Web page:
Demining operations in 1998 were conducted along the Nicaraguan border and in the area of San Carlos-Las Barrancas. While the majority of the demining troops are Hondurans, other participants in the operations are technicians and advisors from several countries, including the United States. The Honduran operations have successfully returned mine-affected land to productive use. To date, the U.S.-trained Honduran demining unit has cleared nine major minefields measuring approximately 333,000 square meters and destroyed more than 2,200 mines and several hundred pieces of UXO.
Peru and Ecuador
Both Peru and Ecuador’s U.S.-supported humanitarian demining programs are in the nascent stages of development. In Fiscal Year 1999, the United States provided Peru and Ecuador more than $1 million (U.S.) each for training and equipment. In each country, the funds were used to demine areas where 30 border markers were to be placed—an integral step in the peace accord between the two countries. From April to July 2000, U.S. Special Operations Forces were deployed to Peru and Ecuador to conduct the second phase of humanitarian demining training. Both countries received $2.1 million (U.S.) ($1 million from the Department of State and $1.1 million from the Department of Defense) in Fiscal Year 2000 funding support. In addition to covering the costs of U.S. Special Operations Forces’ training, these funds will be used to provide vehicles and equipment support and training for several more classes of deminers. To date, approximately 3,700 landmines have been destroyed.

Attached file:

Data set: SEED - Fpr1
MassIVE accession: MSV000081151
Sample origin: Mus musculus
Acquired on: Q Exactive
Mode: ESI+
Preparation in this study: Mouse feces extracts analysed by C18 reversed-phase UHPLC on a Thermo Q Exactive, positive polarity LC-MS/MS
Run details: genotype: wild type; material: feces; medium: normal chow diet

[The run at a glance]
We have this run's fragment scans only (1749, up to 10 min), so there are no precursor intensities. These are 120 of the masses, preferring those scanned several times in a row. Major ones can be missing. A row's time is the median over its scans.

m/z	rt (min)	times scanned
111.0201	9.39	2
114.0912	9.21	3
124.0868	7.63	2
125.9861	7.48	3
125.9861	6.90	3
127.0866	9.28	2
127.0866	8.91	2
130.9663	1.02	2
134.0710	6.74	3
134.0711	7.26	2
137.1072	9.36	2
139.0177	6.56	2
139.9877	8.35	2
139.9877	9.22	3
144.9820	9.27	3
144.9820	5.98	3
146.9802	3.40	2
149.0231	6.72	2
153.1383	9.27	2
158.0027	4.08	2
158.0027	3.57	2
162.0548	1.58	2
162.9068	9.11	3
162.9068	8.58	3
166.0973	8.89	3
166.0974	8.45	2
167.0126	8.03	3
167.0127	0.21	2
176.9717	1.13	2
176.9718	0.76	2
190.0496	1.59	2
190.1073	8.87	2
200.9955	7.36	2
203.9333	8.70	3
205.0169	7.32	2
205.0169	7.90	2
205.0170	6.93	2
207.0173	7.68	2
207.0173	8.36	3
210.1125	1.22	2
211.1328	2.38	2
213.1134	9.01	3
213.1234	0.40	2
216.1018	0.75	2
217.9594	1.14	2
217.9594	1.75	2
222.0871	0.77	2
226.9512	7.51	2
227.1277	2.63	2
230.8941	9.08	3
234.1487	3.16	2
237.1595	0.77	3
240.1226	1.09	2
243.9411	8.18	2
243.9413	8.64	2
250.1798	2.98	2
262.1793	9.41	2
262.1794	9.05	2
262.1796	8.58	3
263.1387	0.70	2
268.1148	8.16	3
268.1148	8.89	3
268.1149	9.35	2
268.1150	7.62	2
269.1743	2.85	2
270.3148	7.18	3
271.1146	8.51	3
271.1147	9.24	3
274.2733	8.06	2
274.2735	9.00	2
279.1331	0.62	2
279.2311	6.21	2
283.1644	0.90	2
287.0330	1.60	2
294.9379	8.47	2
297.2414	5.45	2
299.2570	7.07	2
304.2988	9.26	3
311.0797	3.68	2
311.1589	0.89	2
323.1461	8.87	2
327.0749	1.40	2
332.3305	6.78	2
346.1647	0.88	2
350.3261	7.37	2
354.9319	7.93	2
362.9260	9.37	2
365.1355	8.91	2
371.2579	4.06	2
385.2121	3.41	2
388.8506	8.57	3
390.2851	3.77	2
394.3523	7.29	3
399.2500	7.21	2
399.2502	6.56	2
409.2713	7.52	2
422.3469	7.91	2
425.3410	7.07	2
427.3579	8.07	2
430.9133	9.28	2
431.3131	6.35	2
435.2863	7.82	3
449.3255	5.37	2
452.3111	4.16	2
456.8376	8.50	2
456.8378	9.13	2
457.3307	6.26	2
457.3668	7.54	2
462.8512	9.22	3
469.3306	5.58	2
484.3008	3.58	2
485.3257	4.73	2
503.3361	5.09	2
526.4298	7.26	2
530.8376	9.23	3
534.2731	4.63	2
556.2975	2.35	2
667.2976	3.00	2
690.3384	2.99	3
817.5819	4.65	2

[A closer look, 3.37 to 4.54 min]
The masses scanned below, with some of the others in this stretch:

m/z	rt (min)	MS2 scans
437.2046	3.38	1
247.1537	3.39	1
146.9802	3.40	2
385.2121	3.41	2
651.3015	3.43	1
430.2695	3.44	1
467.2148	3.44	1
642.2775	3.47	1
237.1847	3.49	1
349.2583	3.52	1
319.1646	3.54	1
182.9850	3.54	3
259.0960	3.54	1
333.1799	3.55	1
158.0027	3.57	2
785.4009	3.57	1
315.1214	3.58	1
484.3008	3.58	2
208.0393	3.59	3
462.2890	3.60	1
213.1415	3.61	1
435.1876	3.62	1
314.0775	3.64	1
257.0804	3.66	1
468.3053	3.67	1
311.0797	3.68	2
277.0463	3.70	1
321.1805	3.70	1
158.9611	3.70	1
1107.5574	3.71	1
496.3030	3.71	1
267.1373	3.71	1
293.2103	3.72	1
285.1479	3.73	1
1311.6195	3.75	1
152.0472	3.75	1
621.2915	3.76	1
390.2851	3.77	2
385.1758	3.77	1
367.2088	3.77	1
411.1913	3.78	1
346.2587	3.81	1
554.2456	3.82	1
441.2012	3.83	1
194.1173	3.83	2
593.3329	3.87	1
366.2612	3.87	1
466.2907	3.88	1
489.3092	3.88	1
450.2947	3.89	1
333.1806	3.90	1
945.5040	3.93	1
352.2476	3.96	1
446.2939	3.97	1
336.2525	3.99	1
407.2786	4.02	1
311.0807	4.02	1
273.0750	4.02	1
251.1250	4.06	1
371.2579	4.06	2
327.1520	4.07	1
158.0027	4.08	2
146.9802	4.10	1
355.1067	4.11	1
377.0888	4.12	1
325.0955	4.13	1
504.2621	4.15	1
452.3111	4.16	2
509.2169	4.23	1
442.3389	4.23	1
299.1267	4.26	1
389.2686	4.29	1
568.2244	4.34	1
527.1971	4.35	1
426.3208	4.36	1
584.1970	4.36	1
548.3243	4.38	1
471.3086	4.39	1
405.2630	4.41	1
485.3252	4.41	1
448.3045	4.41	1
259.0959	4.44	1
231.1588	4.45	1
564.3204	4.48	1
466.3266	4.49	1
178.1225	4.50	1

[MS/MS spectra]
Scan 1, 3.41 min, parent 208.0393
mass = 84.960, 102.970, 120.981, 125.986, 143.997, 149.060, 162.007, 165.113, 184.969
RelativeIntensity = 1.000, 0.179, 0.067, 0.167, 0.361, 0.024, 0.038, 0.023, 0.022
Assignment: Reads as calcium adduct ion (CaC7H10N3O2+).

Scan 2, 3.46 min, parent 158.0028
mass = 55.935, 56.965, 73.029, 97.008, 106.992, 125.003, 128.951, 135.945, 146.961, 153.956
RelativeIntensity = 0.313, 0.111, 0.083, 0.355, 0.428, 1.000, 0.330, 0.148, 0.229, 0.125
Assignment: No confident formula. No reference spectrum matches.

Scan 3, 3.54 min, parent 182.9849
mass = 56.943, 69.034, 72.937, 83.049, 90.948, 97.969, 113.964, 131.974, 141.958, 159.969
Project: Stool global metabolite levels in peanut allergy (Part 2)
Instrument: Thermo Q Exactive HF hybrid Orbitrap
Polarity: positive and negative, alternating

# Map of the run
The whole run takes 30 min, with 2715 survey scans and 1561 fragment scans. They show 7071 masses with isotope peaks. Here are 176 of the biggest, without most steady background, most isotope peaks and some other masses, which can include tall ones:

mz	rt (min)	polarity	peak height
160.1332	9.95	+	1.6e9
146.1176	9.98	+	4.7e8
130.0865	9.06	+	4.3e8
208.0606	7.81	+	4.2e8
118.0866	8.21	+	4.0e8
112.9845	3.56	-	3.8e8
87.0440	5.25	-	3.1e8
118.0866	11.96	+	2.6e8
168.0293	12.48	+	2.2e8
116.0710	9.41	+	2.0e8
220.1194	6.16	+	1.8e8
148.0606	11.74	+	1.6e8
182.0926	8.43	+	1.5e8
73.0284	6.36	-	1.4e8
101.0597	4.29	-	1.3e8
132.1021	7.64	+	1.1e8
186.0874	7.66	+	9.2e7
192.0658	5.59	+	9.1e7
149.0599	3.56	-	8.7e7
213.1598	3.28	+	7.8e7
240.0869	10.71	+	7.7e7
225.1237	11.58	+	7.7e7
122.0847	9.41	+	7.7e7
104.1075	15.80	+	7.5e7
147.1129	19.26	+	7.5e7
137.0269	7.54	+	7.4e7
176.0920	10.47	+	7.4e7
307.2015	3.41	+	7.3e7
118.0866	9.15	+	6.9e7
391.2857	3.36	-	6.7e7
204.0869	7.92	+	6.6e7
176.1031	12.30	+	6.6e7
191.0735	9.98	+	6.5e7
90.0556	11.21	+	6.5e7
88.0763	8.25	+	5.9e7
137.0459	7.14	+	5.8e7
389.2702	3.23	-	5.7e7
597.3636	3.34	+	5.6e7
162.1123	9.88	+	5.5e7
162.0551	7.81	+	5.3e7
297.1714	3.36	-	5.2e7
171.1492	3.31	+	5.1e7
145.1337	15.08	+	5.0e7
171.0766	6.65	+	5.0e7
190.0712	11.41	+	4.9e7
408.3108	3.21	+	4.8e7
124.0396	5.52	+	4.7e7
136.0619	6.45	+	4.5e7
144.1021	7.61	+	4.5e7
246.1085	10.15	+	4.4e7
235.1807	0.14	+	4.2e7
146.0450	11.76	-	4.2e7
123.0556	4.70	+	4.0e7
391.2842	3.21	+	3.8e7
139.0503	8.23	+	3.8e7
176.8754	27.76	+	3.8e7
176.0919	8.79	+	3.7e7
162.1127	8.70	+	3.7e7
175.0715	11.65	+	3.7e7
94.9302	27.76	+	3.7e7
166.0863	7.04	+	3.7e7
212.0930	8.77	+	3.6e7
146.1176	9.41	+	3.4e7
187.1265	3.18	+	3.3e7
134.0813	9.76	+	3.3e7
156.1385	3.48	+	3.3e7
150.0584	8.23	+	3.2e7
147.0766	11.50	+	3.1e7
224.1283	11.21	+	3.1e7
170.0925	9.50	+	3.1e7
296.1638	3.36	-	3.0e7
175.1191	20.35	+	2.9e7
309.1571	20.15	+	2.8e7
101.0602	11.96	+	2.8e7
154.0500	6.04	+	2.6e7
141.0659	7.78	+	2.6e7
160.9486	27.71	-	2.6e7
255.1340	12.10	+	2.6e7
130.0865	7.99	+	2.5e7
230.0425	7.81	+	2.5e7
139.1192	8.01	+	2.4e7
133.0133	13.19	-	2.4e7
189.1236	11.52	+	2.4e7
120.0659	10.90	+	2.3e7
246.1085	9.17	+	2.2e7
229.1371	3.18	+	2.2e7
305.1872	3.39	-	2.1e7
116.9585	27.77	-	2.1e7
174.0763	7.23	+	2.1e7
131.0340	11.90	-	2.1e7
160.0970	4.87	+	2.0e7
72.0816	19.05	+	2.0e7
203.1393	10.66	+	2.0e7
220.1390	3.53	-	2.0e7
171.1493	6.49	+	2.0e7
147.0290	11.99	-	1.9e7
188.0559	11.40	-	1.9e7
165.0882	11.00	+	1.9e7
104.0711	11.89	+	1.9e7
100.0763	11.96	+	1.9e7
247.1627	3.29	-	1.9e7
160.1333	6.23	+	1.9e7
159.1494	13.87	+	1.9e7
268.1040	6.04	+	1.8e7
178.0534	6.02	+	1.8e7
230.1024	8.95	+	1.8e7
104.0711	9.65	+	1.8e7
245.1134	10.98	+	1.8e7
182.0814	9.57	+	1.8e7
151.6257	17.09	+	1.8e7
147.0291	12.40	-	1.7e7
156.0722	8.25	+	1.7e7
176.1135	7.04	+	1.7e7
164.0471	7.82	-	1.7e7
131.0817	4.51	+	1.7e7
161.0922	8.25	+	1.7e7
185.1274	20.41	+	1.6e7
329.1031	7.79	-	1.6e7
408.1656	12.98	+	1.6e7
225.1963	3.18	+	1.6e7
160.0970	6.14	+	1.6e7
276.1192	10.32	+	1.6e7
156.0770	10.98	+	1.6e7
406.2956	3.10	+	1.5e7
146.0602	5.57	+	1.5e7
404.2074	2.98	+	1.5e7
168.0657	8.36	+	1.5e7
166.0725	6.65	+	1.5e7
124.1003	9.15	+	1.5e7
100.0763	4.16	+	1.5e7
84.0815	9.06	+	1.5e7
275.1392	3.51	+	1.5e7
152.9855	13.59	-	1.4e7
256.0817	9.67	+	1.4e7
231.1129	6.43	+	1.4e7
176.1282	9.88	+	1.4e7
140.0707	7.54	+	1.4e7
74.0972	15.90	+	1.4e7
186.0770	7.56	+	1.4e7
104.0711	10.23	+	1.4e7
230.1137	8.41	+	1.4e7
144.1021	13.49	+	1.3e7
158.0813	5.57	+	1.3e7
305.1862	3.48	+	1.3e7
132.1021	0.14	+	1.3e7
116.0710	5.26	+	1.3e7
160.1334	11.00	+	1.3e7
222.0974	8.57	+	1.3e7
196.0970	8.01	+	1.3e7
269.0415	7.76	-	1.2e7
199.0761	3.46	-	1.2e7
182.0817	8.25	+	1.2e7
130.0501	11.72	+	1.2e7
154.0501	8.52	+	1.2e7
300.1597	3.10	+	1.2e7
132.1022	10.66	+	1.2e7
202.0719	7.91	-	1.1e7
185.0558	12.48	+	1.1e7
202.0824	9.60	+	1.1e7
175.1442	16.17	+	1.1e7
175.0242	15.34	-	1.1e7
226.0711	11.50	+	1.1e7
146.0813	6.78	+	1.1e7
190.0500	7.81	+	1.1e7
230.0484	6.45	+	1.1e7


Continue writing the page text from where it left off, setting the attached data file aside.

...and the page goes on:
In 1999, HDP began supporting the use of mine-detecting dogs in Central America under the provisions of its Integrated Mine Action Support Contract with RONCO Consulting Corporation and its contract partner, Global Training Academy. In 1999 and 2000, RONCO trained 12 dog and handler pairs to assess the extent of the post-Hurricane Mitch landmine problem in Honduras and an additional 12 dogs to conduct demining operations in Nicaragua. Early in 2000, the Nicaraguans requested four dogs to support ongoing demining operations. The United States has also agreed to explore the possibility of establishing a mine-detection dog program in Peru and Ecuador.